The annual conference of the National Education Union (NEU) took place, virtually, over three days last week. Almost 1,000 delegates debated the key issues facing the union as schools have reopened and educators look to face the challenges of a new term.
The NEU is the largest educators’ union in England and Wales and has grown and become stronger during the pandemic. It has put on tens of thousands of new members and some 5,000 new school reps, taking the total number of reps to around 12,000.
This is largely a result of the union repeatedly challenging the government when it attempted to enforce unsafe school openings.
The shadow of Covid-19 and the worry that the government’s plan to open society up is a gamble that could go wrong hung over the conference. But debates focused more on other.
The online format of the conference made debate harder and tended to lead to fewer speeches and arguments than would normally be expected.
And the round of informal discussions and fringe meetings which are a key feature of a proper conference were also largely missing. An excellent Stand up to Racism fringe was one important exception.
Nevertheless, some key decisions were taken on specific issues ranging from testing and assessment to pay and workload to opposition to school exclusions.
There were also good motions agreed on wider questions such as challenging racism, sexism, homophobia and transphobia and also on the climate crisis and the fight against the police and crime bill.
A key early debate saw discussion of how best to challenge the government’s primary testing agenda. The Tories want to reimpose SATS and a new baseline test for reception-age children this September.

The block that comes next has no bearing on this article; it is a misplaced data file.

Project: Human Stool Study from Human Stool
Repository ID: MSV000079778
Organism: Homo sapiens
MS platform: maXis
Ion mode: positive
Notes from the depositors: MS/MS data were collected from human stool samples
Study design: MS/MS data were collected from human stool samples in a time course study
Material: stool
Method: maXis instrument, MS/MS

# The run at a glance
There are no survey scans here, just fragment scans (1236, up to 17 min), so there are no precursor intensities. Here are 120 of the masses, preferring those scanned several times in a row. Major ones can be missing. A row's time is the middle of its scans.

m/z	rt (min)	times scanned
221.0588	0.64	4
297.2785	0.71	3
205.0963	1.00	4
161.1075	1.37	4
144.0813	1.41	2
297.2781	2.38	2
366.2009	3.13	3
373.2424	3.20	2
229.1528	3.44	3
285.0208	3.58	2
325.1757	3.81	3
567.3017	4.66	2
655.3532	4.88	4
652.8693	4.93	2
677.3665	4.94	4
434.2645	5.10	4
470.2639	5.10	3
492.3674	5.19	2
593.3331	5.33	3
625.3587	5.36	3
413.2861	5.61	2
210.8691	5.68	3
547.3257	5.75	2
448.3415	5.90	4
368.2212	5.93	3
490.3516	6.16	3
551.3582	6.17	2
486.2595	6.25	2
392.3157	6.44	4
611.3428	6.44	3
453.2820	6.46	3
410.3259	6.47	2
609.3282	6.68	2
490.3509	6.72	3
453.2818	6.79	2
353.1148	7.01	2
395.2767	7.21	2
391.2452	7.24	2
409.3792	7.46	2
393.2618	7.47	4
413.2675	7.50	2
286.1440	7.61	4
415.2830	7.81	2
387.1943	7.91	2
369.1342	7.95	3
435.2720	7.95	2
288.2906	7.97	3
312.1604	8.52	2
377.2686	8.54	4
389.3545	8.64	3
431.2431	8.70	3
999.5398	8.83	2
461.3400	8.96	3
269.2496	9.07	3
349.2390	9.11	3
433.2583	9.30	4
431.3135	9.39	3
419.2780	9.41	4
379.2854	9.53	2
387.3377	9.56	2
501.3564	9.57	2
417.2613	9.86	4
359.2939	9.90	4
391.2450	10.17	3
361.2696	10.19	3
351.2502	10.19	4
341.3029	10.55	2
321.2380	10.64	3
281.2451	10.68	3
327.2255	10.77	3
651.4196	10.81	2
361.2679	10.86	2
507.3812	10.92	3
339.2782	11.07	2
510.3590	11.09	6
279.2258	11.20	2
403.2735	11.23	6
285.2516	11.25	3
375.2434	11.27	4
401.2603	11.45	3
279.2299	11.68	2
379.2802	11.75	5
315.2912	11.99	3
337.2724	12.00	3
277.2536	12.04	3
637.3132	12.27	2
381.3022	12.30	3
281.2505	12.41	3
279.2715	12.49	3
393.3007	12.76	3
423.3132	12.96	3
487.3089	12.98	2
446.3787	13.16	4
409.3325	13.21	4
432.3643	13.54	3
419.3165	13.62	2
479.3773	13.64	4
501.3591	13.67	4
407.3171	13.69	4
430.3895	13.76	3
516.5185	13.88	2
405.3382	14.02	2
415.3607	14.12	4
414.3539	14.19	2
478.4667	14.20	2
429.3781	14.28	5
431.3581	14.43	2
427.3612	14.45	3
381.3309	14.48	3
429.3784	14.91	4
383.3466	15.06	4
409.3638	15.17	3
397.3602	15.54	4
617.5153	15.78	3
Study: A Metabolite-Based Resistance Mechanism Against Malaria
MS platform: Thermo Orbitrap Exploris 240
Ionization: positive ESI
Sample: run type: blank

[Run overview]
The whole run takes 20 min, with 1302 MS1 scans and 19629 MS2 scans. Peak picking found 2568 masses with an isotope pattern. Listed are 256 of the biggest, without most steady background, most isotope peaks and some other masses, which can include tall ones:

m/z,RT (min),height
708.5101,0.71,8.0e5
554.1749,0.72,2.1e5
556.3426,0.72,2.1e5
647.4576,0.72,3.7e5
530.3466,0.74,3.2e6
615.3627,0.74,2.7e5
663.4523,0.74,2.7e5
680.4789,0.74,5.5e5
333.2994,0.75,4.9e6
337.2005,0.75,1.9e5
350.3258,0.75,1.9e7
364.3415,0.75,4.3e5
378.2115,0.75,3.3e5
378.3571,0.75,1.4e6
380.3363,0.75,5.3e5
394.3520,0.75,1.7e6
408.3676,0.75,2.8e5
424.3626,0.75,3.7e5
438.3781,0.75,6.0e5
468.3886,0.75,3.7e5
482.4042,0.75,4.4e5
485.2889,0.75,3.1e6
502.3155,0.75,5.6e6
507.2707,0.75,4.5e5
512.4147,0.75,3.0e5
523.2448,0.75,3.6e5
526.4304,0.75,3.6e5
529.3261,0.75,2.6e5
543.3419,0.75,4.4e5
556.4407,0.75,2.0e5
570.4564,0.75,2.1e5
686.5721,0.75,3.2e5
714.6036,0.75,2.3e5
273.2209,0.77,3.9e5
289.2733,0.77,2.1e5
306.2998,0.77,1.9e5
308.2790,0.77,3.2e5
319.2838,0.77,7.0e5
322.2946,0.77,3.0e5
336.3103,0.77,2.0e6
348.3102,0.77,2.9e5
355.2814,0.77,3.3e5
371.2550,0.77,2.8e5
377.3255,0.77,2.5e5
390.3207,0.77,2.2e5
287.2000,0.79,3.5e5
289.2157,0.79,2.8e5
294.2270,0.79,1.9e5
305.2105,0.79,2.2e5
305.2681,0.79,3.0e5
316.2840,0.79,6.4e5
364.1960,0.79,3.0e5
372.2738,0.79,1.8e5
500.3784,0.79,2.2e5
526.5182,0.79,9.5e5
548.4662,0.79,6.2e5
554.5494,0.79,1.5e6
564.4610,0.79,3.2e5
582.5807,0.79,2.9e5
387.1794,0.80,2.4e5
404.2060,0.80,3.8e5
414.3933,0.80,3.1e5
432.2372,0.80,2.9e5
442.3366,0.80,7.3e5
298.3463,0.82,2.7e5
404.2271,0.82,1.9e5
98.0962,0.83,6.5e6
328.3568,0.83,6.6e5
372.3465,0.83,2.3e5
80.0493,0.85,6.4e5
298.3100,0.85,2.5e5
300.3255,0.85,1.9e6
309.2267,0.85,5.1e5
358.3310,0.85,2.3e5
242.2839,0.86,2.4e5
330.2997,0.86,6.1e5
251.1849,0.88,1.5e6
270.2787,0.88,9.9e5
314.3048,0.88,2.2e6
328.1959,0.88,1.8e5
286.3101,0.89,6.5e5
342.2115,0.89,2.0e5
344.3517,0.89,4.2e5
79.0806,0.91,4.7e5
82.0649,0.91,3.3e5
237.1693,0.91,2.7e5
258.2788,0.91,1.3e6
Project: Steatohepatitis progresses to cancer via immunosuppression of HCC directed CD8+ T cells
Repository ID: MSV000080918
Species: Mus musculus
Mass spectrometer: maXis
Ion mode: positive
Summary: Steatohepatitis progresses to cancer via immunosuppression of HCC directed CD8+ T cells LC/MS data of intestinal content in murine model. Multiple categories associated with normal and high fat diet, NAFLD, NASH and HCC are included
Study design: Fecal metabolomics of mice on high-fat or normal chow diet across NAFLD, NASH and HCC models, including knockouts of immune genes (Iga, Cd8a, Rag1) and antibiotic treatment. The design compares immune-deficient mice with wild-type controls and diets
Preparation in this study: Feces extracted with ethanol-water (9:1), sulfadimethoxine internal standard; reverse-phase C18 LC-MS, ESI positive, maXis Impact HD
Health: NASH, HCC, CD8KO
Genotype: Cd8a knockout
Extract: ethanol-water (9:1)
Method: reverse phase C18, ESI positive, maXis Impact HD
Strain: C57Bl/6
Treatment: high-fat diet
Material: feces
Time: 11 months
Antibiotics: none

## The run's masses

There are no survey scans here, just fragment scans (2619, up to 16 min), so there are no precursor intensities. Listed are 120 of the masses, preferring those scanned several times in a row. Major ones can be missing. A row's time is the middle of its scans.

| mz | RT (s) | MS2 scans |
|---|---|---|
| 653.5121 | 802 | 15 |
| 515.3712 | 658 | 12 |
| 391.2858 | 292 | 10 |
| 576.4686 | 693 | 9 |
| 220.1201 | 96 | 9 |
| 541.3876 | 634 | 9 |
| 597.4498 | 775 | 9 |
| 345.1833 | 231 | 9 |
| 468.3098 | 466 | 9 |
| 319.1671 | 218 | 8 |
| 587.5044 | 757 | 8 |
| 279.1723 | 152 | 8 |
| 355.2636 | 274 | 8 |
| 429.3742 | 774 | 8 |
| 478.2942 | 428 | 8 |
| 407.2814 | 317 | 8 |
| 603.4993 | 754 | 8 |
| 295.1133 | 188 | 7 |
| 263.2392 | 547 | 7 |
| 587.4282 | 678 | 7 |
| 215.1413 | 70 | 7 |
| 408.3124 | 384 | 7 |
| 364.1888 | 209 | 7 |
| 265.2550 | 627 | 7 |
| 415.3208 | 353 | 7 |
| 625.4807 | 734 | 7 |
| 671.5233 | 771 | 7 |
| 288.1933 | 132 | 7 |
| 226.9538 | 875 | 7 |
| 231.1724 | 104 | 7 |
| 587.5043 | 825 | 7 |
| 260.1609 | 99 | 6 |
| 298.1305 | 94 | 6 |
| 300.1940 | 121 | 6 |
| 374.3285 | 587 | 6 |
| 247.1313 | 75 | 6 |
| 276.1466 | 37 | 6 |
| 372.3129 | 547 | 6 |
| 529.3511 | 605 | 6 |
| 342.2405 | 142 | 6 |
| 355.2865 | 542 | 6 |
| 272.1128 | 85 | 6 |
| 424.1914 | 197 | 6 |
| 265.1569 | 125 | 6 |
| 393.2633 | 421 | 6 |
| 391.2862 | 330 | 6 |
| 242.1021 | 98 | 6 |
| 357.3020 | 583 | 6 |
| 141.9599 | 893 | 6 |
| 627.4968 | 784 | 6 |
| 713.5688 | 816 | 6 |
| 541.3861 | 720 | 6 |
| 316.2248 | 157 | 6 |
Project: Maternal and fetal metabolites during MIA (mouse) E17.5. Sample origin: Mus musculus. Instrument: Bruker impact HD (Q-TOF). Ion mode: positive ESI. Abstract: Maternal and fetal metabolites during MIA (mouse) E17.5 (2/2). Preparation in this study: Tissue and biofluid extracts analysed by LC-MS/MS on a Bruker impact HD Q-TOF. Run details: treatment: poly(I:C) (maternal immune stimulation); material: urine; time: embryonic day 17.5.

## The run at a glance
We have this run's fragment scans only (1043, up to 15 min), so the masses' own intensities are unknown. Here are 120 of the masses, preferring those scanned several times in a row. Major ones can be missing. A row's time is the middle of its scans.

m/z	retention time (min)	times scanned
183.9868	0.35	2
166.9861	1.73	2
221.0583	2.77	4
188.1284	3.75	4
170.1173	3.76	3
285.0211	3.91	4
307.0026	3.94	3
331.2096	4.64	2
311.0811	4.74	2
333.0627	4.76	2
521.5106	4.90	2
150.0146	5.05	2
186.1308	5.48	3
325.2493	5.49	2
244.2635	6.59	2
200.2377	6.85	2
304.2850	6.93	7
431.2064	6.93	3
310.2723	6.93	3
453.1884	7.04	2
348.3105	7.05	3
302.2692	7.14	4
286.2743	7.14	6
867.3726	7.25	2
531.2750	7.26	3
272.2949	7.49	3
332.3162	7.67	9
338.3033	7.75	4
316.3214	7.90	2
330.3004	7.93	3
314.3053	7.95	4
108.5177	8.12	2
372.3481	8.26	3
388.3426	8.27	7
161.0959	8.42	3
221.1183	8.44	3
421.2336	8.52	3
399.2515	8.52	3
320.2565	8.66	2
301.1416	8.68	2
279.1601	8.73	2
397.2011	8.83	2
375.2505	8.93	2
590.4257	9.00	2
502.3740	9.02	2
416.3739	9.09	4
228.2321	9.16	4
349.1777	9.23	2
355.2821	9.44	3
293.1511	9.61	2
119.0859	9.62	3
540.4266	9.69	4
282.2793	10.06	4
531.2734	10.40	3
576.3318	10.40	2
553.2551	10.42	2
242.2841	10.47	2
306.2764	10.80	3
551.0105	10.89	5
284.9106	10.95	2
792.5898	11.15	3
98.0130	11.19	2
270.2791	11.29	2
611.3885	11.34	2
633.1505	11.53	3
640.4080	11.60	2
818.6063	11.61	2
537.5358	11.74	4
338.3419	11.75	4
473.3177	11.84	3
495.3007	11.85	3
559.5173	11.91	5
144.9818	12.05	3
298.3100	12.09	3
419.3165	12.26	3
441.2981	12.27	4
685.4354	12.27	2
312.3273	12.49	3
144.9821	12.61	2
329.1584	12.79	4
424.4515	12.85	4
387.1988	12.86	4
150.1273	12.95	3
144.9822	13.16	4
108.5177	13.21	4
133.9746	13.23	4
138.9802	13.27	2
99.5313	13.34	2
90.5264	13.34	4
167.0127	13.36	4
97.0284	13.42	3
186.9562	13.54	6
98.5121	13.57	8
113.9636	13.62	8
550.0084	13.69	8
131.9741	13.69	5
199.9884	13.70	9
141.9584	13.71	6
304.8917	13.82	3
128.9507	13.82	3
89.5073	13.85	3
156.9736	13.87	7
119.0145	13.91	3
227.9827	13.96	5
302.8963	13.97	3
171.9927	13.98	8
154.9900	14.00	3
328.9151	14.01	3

Some argued that we should immediately ballot all primary members on a boycott of all such tests. But such a ballot two years ago failed to come anywhere near meeting the necessary thresholds under anti-union laws.
Others argued that such a strategy was not likely to produce a different result right now. They argued it would be better to focus on building a campaign immediately around stopping the introduction of the new baseline test in September and seeing if such a campaign created the conditions for a successful ballot on boycotting that.
This approach was decisively backed by delegates, and activists have called a meeting for primary members later this month to develop the baseline campaign.
Delegates agreed motions making a fight against the pay freeze a priority as well as one stressing the urgent need to take up the question of workload. This has soared under the pandemic and is likely to become a key battle in the months ahead.
An excellent emergency motion supporting the fight against the police and crime bill and defending the right to protest was passed So also was one on challenging sexism and violence against women.
And an important motion committing the union to further develop its solidarity with the defence of trans rights was also agreed.
A key feature of conference was that activists at the heart of the new NEU Left, which was formally launched recently, were at the heart of all the key debates.
This bodes well for building the NEU Left now. There is a national meeting set for the end of April and then a round of regional meetings before the summer.